In a letter addressed to FFTC board chair Todd Mansfield, CEO of Crescent Communities, and copied to all board members, America's Voice founder and executive director Frank Sharry writes that "[p]er the foundation's financial statements from 2014 until 2017, more than $11 million has been disbursed to groups like the Center for Immigration Studies and the Federation for American Immigration Reform...that have played a major role in normalizing bigotry and shaping inhumane and abusive immigration policy....They — and others you fund...distribute content that cites Holocaust deniers, anti-Semitic ideas, and white nationalist ideology."
According to the letter, the funding for groups opposing legal immigration "is largely tied to a single foundation donor: billionaire Fred Stanback," who reportedly has given the foundation nearly $400 million and "has a long history of supporting groups and individuals who believe that immigrants are inherently inferior and that drastic steps are needed to control global population growth." While the foundation has claimed it maintains political neutrality, Sharry writes, "this goes against your own internal giving guide, and there should not be neutrality when these organizations are promoting extremist ideology."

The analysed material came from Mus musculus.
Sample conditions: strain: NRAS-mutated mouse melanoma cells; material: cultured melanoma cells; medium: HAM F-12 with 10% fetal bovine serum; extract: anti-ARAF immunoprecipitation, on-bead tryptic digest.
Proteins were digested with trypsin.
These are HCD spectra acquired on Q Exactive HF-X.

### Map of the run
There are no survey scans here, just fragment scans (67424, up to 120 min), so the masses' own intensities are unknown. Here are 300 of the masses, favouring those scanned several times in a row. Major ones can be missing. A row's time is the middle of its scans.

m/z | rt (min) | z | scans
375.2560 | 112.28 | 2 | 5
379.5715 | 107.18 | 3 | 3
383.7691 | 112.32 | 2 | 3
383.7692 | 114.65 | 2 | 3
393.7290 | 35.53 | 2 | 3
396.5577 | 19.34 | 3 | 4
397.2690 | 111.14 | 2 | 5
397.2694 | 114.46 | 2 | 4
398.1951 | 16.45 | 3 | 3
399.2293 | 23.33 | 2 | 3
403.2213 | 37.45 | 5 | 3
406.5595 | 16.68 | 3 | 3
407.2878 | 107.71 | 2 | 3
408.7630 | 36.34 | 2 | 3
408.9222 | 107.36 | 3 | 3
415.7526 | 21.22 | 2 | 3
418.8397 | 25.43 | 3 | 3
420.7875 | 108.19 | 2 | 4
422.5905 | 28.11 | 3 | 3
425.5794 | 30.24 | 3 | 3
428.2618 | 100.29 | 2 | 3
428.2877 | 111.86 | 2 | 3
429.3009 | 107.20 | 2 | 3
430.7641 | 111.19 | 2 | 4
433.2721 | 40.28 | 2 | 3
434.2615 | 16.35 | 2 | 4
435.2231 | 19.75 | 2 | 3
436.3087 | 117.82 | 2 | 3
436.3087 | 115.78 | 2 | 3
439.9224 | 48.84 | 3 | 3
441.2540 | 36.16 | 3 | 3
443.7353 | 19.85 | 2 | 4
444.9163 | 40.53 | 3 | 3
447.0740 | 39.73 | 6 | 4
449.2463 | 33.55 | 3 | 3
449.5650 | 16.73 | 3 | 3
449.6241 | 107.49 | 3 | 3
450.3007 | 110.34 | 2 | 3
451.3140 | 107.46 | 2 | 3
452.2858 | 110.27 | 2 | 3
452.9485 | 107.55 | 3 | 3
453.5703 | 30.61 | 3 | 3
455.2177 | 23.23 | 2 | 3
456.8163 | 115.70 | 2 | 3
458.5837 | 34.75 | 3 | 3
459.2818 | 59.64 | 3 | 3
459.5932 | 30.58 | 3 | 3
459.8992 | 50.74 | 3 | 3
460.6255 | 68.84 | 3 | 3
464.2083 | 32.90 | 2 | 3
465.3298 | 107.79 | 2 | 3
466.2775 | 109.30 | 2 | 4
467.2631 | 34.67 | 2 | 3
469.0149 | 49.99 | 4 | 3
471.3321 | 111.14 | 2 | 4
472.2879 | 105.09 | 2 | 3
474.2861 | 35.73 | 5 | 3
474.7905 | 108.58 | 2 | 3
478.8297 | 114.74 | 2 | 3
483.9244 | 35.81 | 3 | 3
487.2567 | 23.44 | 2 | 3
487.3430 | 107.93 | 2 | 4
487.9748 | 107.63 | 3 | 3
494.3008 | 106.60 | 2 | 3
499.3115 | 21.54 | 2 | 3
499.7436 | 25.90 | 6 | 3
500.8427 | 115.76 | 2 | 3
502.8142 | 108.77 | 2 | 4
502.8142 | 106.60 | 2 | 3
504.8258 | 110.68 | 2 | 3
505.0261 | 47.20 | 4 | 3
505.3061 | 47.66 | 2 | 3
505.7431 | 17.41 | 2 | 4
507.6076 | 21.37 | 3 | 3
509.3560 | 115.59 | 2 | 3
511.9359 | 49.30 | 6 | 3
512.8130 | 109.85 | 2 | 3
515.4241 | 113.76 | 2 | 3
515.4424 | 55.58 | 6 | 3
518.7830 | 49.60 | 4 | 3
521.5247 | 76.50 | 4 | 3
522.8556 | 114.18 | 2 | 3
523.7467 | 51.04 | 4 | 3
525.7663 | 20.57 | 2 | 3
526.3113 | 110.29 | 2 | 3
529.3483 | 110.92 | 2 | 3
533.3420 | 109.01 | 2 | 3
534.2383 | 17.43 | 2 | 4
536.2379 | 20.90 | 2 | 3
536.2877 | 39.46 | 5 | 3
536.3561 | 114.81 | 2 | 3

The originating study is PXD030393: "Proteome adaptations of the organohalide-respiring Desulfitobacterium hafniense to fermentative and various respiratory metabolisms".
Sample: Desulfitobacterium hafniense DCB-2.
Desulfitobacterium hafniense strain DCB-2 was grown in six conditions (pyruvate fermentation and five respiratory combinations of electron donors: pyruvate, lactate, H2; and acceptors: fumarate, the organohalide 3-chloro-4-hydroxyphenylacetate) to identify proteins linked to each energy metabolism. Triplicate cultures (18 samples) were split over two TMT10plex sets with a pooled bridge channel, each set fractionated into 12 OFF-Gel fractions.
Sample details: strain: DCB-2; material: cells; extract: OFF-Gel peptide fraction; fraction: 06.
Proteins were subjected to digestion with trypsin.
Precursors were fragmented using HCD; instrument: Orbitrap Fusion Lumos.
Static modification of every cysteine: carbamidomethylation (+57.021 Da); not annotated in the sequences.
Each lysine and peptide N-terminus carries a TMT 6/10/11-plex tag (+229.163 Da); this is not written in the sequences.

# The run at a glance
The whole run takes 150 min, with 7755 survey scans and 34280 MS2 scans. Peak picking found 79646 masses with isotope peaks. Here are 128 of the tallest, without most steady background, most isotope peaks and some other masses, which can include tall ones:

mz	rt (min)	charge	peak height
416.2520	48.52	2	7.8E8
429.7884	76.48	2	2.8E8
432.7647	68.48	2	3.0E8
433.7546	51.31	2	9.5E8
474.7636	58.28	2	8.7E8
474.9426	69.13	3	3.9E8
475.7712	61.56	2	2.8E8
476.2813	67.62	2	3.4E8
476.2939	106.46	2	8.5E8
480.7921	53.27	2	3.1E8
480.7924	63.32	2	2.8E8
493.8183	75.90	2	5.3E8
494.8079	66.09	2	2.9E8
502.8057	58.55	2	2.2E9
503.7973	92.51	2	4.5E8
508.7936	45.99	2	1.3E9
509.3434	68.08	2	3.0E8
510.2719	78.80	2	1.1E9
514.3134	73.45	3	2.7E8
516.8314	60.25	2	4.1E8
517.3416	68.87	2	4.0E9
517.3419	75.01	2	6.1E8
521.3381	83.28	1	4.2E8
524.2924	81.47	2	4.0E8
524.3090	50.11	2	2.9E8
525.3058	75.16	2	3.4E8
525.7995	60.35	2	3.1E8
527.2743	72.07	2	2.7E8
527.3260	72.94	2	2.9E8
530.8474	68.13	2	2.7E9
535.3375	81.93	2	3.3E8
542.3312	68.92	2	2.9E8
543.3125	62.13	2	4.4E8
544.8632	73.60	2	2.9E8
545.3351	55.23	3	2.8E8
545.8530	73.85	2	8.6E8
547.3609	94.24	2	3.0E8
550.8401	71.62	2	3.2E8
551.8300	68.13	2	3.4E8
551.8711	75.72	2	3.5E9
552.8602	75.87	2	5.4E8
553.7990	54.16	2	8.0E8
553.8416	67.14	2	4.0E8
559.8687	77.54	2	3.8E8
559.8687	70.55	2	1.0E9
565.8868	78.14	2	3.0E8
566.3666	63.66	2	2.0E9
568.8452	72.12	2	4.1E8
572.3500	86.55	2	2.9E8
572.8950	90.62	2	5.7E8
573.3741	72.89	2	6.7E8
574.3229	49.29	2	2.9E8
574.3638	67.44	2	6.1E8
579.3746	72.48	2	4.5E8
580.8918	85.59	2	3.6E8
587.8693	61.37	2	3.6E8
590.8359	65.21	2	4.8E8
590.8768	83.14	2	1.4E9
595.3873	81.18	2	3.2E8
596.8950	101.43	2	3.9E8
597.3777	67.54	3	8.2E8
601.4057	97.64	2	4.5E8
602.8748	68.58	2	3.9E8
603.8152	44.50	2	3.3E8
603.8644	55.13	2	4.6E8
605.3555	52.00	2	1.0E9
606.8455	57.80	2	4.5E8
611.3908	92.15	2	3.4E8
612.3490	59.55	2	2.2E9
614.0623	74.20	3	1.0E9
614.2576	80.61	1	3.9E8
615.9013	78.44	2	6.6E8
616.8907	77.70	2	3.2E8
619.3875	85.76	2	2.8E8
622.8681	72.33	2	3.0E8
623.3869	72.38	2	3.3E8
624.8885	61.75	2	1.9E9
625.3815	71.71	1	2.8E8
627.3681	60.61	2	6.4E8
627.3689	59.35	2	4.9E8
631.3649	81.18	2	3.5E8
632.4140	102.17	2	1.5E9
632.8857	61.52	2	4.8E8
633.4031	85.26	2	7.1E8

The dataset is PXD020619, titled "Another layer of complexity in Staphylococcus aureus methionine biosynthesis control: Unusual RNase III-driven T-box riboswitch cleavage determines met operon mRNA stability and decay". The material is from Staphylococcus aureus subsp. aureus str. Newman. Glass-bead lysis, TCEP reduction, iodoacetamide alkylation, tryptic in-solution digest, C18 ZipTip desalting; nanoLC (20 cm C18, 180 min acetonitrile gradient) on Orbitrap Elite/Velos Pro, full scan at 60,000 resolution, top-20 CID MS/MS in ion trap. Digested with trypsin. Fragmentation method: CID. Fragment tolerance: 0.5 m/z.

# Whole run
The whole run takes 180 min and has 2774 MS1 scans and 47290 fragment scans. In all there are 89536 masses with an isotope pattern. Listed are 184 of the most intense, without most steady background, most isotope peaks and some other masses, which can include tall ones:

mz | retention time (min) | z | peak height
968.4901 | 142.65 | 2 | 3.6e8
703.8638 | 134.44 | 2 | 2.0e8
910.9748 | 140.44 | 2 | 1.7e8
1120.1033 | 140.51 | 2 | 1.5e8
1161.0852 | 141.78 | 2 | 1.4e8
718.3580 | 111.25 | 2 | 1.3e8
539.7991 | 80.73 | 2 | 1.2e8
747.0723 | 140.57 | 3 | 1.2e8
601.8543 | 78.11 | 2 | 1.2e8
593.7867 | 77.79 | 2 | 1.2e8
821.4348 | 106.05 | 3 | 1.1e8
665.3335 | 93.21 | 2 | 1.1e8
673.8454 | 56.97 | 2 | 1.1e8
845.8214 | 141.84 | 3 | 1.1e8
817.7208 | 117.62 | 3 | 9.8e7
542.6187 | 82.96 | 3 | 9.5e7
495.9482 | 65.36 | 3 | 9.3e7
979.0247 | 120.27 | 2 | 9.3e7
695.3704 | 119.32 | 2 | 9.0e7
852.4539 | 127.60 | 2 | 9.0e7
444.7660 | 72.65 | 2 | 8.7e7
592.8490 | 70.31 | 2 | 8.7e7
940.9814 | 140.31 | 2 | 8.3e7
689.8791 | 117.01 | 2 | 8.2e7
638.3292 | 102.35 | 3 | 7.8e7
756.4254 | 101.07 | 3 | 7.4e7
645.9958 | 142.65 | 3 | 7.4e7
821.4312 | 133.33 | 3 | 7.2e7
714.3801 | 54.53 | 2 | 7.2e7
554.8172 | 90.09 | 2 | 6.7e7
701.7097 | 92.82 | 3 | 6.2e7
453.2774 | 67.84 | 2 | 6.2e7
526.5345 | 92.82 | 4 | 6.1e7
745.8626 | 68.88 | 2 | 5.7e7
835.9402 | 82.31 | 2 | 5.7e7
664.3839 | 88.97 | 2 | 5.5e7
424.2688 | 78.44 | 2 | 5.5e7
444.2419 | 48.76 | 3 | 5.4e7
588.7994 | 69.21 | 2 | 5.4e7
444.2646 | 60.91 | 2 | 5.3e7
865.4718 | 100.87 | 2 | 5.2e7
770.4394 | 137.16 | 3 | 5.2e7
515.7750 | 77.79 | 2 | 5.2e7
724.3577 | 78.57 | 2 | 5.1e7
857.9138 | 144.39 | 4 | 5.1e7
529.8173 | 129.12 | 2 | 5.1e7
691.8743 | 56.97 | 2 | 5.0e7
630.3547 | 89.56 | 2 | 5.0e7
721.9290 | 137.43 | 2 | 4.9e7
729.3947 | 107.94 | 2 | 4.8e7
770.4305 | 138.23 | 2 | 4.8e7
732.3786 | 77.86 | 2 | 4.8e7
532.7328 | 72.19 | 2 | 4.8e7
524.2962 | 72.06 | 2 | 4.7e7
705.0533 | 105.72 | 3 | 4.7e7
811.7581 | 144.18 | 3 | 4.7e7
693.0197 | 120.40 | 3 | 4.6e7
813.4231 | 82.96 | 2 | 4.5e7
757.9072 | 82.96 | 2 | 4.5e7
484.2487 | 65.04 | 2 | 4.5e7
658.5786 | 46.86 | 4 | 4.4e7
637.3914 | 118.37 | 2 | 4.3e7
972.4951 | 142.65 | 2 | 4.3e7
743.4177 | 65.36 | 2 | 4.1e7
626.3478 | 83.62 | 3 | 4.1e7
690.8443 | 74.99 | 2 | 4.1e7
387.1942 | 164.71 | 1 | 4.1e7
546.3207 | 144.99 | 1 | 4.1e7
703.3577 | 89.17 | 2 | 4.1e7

The letter urges Mansfield to ensure that the foundation "stops all funding to organizations that promote anti-immigrant policies; returns to donor any funds designated to these groups in future years; [and] launches a transparent, independent review of the Foundation for the Carolinas' management and internal controls to ensure this never happens again."
In a statement to Politico, FFTC president Michael Marsicano wrote that the foundation, which administers more than three thousand charitable funds set up by individuals and businesses, is "a big tent of fundholders who support a wide range of IRS-sanctioned nonprofit organizations. However, the foundation makes its own discretionary donations to pro-immigration causes.” A spokesperson for Wells Fargo, whose Charlotte regional president Kendall Alley serves on the board, also said the funding for anti-immigration causes had been directed by the donor and not by the board, adding that the foundation "does not advocate for or against these organizations."
The America's Voice letter comes amid growing scrutiny of companies that have cooperated with the Trump administration's aggressive immigration crackdown. More than a thousand Google employees, for example, signed a petition calling on the company to refuse to support federal immigration agencies "until they stop engaging in human rights abuses." And Bank of America, JPMorgan Chase, and Wells Fargo have all said they would cut ties with private prisons amid protests over their use as immigration detention facilities.
Anti-immigrant views "are not only fueling violence, but also perpetuating policies that have left thousands of children jailed in awful conditions along our border and are undermining the fabric of American communities, including in the Carolinas," Sharry argues in his letter. "The Foundation for the Carolinas is one of the nation's largest community foundations and, as such, has an obligation to carefully consider the impact of every grant it makes."